Alongside new gadgets and an upgrade shop filled with bigger water tanks, better armour, and a roomier rucksack for any gems you find, there's a new cog system that basically works like sockets and gems in an RPG. All of Dot's tools can be tweaked in various ways by the addition of cogs that you find down in the mines if you really dig around for them. The backpack might allow you to stack gems, for example, while armour might make you immune to acid or lava. Cogs can be swapped around, so you can re-spec yourself for the challenge that lies immediately ahead. You have to return to town to do this, but you'll be constantly returning to town anyway, to top up health and cash in loot. SteamWorld Dig 2 is lavishly generous with the vacuum tubes that power fast travel, and a lot of the fun is nipping back and forth between a range of different underground environments - jungles, temples, something darker and stranger - to see what your latest purchase will do to open up new paths in old areas.
It was around this point in the first SteamWorld Dig game that I realised I was basically playing a stripped-back Metroidvania, a genre where it seems much, much easier to make a mechanically competent game than one that's genuinely inspired. Metroidvania are door games: everything's a lock or a key. The best games make the keys interesting, or at least fun to use, and perform a neat dance act with the formula where you get to feel the chugging of its comforting rhythms without seeing the dull clockwork itself.
That's always been my theory about Metroidvania anyway, but SteamWorld Dig games are different. The keys and the locks are fun, and sometimes wonderfully imaginative, but it's the digging here, an entirely unusual element, that really marks things out.
Digging through the dirt means that these are linear games where you can forge your own path a little. You're headed downwards, but you're in a fairly wide channel, which means you can create your own shortcuts, and dig in seemingly unpromising areas for the chance to find something unexpected. SteamWorld Dig 2 fairly pours on the secrets and the optional caves ripe for exploring. Some of its best puzzles lurk far from the main path, and there are even a range of artefacts to find and return to town in exchange for exotic gadget blueprints. It's lovely that this stuff is there, but to be honest it's secondary to the simple pleasure of progressing through a game with an axe, carving a channel that goes where the designer wants it to go, but in a way that suits your whims.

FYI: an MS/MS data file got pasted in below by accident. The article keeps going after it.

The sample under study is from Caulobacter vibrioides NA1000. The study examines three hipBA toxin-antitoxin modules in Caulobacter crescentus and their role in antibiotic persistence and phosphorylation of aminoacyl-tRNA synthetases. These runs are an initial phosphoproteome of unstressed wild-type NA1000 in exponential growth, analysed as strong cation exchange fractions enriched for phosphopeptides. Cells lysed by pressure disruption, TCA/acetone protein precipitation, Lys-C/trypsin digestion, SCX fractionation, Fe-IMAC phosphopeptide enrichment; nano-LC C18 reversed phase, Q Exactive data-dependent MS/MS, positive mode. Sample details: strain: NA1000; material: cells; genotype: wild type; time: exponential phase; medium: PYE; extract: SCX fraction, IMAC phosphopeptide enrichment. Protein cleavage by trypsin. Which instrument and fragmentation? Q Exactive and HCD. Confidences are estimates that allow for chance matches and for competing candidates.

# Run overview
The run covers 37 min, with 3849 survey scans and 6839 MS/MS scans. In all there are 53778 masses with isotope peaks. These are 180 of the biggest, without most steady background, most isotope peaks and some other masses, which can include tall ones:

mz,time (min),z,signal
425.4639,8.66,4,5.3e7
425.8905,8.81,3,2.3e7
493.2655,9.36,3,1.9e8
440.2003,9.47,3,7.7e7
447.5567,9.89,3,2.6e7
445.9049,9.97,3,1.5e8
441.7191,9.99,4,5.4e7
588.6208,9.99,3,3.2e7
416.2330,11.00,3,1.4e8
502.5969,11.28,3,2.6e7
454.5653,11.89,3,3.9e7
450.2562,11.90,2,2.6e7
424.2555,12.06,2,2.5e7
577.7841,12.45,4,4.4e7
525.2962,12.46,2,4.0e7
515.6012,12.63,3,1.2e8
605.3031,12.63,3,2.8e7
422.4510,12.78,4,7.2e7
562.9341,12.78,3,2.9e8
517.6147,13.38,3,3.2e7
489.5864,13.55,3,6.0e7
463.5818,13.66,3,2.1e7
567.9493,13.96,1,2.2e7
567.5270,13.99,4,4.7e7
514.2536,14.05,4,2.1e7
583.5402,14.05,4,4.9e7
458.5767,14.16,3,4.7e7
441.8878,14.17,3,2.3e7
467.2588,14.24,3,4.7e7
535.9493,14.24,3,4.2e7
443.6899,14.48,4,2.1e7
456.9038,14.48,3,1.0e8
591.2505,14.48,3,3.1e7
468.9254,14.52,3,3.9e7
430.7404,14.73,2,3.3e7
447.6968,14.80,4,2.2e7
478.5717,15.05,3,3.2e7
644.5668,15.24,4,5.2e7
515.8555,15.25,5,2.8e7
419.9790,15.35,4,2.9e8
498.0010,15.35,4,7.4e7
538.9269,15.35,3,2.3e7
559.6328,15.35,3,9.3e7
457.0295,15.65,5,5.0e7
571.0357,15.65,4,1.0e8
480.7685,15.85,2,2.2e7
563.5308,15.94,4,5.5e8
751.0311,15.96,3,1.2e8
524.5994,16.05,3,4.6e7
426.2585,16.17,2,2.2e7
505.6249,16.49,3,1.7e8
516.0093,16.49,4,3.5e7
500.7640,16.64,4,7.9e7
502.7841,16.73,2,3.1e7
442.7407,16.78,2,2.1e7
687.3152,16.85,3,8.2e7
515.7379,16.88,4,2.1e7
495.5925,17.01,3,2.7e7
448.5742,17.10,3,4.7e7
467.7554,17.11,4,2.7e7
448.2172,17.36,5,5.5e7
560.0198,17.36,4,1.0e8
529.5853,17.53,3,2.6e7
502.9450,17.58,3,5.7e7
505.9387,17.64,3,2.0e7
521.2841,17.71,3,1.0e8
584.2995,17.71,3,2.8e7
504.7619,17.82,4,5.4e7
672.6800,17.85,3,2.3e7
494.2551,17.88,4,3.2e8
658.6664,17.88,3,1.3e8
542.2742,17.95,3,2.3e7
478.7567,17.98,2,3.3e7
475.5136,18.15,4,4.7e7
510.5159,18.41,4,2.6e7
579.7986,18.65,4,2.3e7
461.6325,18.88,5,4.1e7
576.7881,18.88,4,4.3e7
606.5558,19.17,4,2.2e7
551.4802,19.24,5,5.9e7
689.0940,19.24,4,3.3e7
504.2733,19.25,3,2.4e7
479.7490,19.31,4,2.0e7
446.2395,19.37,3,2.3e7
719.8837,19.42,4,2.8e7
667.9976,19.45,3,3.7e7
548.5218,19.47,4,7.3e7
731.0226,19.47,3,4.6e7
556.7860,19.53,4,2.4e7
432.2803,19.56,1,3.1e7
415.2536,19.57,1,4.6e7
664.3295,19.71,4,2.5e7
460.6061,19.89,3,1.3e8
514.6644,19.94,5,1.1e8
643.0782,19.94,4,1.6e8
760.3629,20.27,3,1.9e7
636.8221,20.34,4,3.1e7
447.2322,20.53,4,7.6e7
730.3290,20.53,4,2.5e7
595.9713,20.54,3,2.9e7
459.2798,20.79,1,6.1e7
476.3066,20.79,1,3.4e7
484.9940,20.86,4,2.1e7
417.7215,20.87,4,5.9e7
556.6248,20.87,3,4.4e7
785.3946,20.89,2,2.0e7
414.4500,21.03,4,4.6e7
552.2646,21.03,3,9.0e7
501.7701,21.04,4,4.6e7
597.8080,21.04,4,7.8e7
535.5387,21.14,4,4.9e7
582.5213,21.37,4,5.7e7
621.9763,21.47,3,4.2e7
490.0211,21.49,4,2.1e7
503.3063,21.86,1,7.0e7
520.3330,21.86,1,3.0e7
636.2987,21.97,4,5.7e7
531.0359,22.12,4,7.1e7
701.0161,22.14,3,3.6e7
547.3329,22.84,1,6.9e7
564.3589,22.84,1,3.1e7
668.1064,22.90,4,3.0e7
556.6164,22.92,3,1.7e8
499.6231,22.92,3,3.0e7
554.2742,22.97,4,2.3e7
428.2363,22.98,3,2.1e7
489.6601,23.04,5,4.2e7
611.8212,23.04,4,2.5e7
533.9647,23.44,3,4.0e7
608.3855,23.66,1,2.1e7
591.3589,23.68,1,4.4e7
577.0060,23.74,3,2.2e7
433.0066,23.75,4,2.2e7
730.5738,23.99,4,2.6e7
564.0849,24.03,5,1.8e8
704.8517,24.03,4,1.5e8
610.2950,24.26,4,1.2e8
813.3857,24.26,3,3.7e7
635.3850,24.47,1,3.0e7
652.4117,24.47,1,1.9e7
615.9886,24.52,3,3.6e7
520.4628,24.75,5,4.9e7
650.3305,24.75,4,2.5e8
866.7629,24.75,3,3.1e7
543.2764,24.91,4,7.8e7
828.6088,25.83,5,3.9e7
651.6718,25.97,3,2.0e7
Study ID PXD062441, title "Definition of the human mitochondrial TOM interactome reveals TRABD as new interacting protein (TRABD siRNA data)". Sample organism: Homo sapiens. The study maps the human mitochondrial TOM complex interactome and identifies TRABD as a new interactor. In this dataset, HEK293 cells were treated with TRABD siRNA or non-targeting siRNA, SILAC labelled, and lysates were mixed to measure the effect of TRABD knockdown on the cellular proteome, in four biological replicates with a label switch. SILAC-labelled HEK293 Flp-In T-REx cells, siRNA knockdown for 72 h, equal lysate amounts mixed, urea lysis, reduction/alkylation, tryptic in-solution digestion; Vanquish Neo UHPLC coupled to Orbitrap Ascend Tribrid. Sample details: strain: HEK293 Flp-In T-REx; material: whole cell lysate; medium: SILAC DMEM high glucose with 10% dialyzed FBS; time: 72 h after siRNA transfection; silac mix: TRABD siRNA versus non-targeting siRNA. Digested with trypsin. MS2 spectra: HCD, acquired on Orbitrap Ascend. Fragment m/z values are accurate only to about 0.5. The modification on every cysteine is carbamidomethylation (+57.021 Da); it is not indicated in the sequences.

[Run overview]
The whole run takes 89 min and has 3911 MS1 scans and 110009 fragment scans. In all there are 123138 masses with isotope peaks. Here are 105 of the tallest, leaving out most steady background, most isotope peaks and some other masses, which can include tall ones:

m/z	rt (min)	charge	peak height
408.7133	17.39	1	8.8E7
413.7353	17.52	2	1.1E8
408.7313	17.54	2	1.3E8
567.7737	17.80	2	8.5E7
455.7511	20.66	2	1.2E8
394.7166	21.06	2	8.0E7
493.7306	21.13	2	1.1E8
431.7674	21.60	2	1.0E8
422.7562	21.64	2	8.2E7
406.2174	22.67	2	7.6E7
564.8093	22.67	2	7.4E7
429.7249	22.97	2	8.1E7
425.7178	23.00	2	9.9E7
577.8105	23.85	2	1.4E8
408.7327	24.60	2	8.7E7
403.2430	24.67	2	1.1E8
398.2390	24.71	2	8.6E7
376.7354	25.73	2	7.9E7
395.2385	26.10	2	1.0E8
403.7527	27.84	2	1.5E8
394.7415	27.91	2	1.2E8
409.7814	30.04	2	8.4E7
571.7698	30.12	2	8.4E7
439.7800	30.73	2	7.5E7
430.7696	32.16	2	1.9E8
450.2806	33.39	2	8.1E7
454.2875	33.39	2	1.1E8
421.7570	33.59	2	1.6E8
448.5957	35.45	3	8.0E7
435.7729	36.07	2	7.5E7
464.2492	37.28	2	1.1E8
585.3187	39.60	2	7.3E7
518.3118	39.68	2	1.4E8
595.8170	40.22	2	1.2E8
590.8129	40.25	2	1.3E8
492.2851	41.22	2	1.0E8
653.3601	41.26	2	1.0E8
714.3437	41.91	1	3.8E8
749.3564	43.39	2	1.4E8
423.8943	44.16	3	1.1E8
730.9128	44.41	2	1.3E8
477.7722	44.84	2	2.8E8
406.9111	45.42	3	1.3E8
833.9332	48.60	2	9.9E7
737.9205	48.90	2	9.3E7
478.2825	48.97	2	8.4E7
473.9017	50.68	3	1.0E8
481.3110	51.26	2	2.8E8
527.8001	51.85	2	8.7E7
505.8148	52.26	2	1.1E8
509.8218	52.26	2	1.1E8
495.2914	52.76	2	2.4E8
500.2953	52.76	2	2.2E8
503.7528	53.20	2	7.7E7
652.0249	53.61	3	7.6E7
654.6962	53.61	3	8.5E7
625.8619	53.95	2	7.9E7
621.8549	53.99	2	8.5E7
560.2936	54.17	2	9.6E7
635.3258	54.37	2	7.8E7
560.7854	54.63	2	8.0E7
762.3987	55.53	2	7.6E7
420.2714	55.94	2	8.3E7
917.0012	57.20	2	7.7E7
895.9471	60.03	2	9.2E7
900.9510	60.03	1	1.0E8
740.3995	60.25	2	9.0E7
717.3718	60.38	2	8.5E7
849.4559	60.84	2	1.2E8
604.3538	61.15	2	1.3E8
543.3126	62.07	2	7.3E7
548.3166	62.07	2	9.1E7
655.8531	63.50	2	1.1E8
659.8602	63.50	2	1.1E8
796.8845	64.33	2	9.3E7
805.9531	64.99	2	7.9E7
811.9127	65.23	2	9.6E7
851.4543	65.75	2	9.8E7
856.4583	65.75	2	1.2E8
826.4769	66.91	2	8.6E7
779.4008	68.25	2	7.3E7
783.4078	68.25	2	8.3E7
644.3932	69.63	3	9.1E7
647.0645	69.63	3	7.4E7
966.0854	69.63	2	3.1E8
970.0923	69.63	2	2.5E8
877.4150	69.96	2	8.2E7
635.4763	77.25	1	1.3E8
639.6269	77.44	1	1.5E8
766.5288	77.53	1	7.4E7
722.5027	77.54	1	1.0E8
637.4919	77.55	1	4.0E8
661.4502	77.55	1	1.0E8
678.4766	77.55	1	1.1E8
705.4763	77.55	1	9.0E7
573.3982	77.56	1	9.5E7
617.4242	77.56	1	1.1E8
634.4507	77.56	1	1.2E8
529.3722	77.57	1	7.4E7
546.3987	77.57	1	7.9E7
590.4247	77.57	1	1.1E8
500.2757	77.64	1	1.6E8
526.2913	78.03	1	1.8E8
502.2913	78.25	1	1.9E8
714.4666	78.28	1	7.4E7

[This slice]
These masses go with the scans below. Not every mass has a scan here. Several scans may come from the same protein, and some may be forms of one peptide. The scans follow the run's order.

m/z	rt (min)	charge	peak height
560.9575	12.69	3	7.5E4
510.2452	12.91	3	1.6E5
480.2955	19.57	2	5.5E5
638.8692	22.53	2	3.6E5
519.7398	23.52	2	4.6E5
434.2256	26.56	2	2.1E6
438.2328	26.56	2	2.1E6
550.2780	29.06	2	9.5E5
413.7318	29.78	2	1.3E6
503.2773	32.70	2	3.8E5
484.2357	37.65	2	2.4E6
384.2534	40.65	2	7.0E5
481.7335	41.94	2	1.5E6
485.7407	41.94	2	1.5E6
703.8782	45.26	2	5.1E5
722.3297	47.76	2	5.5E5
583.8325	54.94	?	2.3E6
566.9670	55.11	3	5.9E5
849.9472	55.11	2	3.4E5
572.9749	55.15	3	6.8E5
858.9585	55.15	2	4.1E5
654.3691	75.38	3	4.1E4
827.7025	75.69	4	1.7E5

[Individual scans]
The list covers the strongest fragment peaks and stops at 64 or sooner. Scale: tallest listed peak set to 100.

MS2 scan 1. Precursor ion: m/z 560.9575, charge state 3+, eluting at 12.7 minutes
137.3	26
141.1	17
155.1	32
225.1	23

Speaking of whims, the physics that made those collectable balls so much fun to chase after is still working its tricks. Enemies tend to come with one big physical attack: they rush you, or fire off spikes, or release poison that steadily eats through the earth around them. This means that if you wander into an area that's full of enemies, you can often get them to kill each other, or knock out huge patches of earth for you, or do both and cause mad, impromptu chain reactions. There is a wonderful rigorous logic to the physical world around Dorothy, and it chimes well with the additional athleticism granted to her by bursts of flight, and by that hookshot that allows her to dash and leap and hang like an urban sports enthusiast.
And at times, SteamWorld Dig 2 really surprises. It does so in one stand-out section that brings stealth and a touch of horror to this otherwise straight-ahead adventure - stealth and horror unlike any imaginings of them you've seen before, of course - and in an ending that ties various things together in a truly ingenious way.
And when it comes to that ending, I'll admit that I played through the final boss and then headed straight back in. Why not? I'd seen the story play out, but I'd only scraped over the surface of all the secrets buried down there in the dark.